P.F. Chang’s Credit Card Breach is Confirmed

On Friday, the P.F. Chang’s China Bistro announced that they had suffered a breach that involved data from the debit and credit cards of customers that were used in its restaurants. This confirmed a report earlier in the week.

After discovering the breach on Tuesday, the company started its investigation with the Secret Service of the United States and a third-party team of forensic experts. The investigation was to better understand the scope and nature of the breach, and while that investigation was ongoing, it was concluded that data was compromised, said Rick Federico the CEO of P.F. Chang’s.

Federico said a website had been created by the company – pfchangs.com/security – for its customers to be given updates and to answer questions from the customers. In the meantime, the restaurant chain is using a manual credit card processing system.

Federico also said that the company was encouraging patrons to be vigilant about have their statements from their debit and credit cards checked. Any fraudulent activity that is suspected should immediately be reported to the individual card company.

There are 211 P.F. Chang’s restaurants across the U.S. and another 192 Pei Wei Asian Diner operated by the restaurant chain based in Scottsdale, Arizona.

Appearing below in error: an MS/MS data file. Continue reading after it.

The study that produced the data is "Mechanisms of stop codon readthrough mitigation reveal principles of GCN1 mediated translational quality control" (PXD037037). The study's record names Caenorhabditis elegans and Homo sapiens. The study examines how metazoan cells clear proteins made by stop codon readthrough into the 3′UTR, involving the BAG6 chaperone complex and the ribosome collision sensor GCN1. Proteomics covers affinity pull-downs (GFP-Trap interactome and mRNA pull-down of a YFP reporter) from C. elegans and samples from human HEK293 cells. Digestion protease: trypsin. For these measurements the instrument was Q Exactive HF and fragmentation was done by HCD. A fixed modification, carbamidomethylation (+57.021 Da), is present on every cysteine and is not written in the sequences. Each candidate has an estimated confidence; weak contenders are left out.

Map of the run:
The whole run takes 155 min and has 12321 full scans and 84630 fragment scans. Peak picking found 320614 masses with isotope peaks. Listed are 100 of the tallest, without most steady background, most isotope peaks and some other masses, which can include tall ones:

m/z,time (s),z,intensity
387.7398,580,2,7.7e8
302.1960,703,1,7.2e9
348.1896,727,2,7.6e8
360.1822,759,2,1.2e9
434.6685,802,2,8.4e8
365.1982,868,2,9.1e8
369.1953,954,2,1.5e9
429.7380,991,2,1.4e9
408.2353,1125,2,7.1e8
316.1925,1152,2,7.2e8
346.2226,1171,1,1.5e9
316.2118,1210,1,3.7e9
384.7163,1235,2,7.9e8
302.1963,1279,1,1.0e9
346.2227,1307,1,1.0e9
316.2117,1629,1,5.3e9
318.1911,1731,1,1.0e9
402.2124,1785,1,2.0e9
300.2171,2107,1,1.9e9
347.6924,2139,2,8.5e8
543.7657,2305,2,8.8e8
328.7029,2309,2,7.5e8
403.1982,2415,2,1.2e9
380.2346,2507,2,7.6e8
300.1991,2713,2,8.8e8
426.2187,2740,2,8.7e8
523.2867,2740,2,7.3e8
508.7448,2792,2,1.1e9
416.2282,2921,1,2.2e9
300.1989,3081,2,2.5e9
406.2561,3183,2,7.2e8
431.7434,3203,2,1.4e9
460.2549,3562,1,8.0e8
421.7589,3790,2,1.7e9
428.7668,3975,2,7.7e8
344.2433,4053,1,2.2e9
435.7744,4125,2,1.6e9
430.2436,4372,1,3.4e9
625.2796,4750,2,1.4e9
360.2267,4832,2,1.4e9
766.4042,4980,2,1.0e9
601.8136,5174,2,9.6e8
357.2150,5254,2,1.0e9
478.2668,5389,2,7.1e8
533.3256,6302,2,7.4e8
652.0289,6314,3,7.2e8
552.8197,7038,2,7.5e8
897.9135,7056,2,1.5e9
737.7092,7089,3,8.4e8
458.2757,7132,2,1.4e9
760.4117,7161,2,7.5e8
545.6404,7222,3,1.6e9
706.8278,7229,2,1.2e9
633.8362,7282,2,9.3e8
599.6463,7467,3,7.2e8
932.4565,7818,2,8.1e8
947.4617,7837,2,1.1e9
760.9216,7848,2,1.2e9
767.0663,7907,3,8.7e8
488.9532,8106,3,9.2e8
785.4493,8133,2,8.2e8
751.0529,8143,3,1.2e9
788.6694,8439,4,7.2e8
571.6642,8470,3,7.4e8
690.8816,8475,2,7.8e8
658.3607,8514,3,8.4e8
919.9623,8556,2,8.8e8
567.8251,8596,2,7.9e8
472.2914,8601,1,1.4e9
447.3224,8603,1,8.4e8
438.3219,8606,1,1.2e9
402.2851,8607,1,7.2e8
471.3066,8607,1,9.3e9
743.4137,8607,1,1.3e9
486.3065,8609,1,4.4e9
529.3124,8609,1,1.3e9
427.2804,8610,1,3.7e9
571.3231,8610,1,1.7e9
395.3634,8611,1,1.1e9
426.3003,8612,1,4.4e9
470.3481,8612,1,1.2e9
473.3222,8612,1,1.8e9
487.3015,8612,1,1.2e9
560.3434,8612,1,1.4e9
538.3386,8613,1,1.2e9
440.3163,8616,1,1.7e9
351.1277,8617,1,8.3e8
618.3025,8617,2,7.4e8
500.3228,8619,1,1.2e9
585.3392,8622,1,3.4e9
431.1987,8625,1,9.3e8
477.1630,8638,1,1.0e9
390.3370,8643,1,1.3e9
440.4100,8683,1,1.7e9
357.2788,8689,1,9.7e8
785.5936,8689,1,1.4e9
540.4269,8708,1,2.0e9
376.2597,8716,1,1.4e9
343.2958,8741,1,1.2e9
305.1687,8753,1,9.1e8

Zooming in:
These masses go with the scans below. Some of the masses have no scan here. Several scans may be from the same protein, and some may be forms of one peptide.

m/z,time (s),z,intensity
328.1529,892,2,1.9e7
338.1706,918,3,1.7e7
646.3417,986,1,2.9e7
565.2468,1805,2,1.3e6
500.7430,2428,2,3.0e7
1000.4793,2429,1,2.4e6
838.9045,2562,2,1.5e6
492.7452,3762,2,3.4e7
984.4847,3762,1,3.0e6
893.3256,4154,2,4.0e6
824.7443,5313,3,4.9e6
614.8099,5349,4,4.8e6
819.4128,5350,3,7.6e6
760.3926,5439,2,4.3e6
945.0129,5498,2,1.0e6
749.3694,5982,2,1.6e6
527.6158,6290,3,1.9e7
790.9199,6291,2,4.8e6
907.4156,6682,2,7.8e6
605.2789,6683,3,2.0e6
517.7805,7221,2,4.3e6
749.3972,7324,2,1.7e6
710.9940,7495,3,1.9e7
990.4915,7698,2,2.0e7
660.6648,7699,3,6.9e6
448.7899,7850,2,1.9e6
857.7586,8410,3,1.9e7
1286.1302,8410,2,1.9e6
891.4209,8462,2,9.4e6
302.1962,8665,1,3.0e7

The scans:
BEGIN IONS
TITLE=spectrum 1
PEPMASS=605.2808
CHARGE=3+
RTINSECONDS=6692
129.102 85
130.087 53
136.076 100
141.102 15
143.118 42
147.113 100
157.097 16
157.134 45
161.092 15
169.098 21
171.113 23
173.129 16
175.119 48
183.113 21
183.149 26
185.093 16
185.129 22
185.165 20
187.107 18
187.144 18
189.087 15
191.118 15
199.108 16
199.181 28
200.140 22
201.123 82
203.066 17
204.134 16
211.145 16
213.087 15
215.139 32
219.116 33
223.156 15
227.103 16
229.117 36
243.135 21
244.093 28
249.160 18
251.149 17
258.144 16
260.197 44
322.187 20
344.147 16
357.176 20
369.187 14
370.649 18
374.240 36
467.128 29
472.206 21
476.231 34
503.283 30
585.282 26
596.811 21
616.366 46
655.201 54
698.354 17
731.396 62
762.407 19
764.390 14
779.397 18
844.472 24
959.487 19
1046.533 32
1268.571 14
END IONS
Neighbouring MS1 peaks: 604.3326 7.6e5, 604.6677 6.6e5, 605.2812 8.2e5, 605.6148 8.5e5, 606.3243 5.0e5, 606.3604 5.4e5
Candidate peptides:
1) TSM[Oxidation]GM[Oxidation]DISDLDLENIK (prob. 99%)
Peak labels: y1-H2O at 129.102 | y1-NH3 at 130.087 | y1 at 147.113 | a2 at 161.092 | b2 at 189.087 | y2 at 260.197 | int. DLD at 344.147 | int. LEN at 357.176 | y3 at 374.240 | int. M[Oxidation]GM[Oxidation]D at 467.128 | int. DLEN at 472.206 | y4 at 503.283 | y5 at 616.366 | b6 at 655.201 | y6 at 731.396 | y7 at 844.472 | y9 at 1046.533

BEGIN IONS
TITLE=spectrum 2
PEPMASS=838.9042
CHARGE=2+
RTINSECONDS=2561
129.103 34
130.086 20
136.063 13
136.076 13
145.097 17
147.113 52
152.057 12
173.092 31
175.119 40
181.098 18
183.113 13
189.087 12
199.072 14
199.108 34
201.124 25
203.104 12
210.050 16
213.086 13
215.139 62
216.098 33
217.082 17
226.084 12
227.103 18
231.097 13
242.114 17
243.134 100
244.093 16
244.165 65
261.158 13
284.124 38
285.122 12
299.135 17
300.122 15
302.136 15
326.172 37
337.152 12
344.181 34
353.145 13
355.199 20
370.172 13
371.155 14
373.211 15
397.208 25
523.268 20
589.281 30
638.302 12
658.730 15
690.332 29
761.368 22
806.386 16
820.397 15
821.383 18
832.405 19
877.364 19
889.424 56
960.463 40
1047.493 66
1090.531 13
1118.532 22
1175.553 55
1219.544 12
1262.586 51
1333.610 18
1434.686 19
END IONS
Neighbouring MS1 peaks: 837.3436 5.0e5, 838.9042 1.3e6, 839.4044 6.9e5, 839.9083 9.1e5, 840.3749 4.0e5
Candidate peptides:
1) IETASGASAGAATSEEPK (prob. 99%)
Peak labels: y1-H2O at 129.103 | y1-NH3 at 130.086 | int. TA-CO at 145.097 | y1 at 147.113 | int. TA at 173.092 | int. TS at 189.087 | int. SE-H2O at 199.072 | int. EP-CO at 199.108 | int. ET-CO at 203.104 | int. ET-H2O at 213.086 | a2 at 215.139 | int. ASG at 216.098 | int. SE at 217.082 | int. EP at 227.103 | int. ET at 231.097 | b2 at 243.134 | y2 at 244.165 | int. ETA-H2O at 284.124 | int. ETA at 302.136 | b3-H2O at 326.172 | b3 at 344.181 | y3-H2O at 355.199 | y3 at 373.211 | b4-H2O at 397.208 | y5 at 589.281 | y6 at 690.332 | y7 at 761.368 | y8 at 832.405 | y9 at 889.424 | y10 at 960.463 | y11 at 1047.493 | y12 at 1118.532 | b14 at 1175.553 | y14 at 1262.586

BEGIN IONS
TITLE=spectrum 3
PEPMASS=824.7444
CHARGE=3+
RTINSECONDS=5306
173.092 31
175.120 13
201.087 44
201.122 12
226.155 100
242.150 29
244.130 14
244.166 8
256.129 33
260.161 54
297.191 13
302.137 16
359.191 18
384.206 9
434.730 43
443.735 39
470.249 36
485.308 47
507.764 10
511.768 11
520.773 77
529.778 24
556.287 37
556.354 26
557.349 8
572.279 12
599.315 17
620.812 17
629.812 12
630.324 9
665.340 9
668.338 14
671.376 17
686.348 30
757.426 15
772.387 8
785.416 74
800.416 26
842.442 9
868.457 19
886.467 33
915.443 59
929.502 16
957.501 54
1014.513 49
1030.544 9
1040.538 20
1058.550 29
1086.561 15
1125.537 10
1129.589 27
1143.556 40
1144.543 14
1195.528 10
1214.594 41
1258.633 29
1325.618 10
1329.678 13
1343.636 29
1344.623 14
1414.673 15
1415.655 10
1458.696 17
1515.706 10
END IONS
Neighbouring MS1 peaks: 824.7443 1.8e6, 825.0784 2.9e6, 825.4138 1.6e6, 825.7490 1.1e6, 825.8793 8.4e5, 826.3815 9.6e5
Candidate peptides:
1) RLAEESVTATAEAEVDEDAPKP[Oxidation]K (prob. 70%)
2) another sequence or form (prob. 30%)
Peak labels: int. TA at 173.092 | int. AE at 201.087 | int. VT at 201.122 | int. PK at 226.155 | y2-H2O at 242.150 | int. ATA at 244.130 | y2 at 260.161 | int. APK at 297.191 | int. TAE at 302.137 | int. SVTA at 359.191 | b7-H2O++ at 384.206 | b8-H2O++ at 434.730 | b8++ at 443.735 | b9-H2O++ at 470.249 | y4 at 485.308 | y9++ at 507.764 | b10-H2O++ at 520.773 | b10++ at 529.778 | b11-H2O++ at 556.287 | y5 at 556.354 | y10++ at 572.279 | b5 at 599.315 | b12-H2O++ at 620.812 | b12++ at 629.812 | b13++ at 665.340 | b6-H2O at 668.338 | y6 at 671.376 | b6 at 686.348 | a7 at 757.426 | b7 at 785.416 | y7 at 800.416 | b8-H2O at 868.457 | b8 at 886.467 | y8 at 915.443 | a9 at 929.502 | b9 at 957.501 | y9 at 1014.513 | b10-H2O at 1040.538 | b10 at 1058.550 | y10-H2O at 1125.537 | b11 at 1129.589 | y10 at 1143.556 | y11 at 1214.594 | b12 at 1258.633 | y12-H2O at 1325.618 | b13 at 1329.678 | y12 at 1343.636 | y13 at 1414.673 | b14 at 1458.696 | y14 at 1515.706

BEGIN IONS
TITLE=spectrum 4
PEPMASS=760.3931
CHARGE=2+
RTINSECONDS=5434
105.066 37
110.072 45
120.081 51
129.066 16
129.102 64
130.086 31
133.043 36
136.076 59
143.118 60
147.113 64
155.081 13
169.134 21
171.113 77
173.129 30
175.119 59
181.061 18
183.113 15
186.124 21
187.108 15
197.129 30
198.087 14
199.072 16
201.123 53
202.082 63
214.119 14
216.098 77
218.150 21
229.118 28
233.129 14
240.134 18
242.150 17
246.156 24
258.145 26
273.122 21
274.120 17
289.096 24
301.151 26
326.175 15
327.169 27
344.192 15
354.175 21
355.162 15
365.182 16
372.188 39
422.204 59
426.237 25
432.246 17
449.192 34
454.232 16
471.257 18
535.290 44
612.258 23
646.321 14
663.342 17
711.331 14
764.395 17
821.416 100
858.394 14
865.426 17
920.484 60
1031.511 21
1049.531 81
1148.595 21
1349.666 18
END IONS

The initial mention of the breach came from Brian Krebs a blogger that specializes in cyber security. He has uncovered other data breaches including the one last year at Target.

His website said the customer data from thousands of debit and credit cards previously used at the restaurant chain were put up for sale on an underground site that was known for doing the same for the Target breach.

Krebs reported that he had contacted his banking sources who told him the cards from the P.F. Chang’s locations were from March of 2014 through May 19 of 2014.

The expert on security said the most common way that thieves steal this form of card data is through hacking into the cash registers at different retail locations and planting software that is malicious that record the magnetic stripe of data on a card when it is swiped.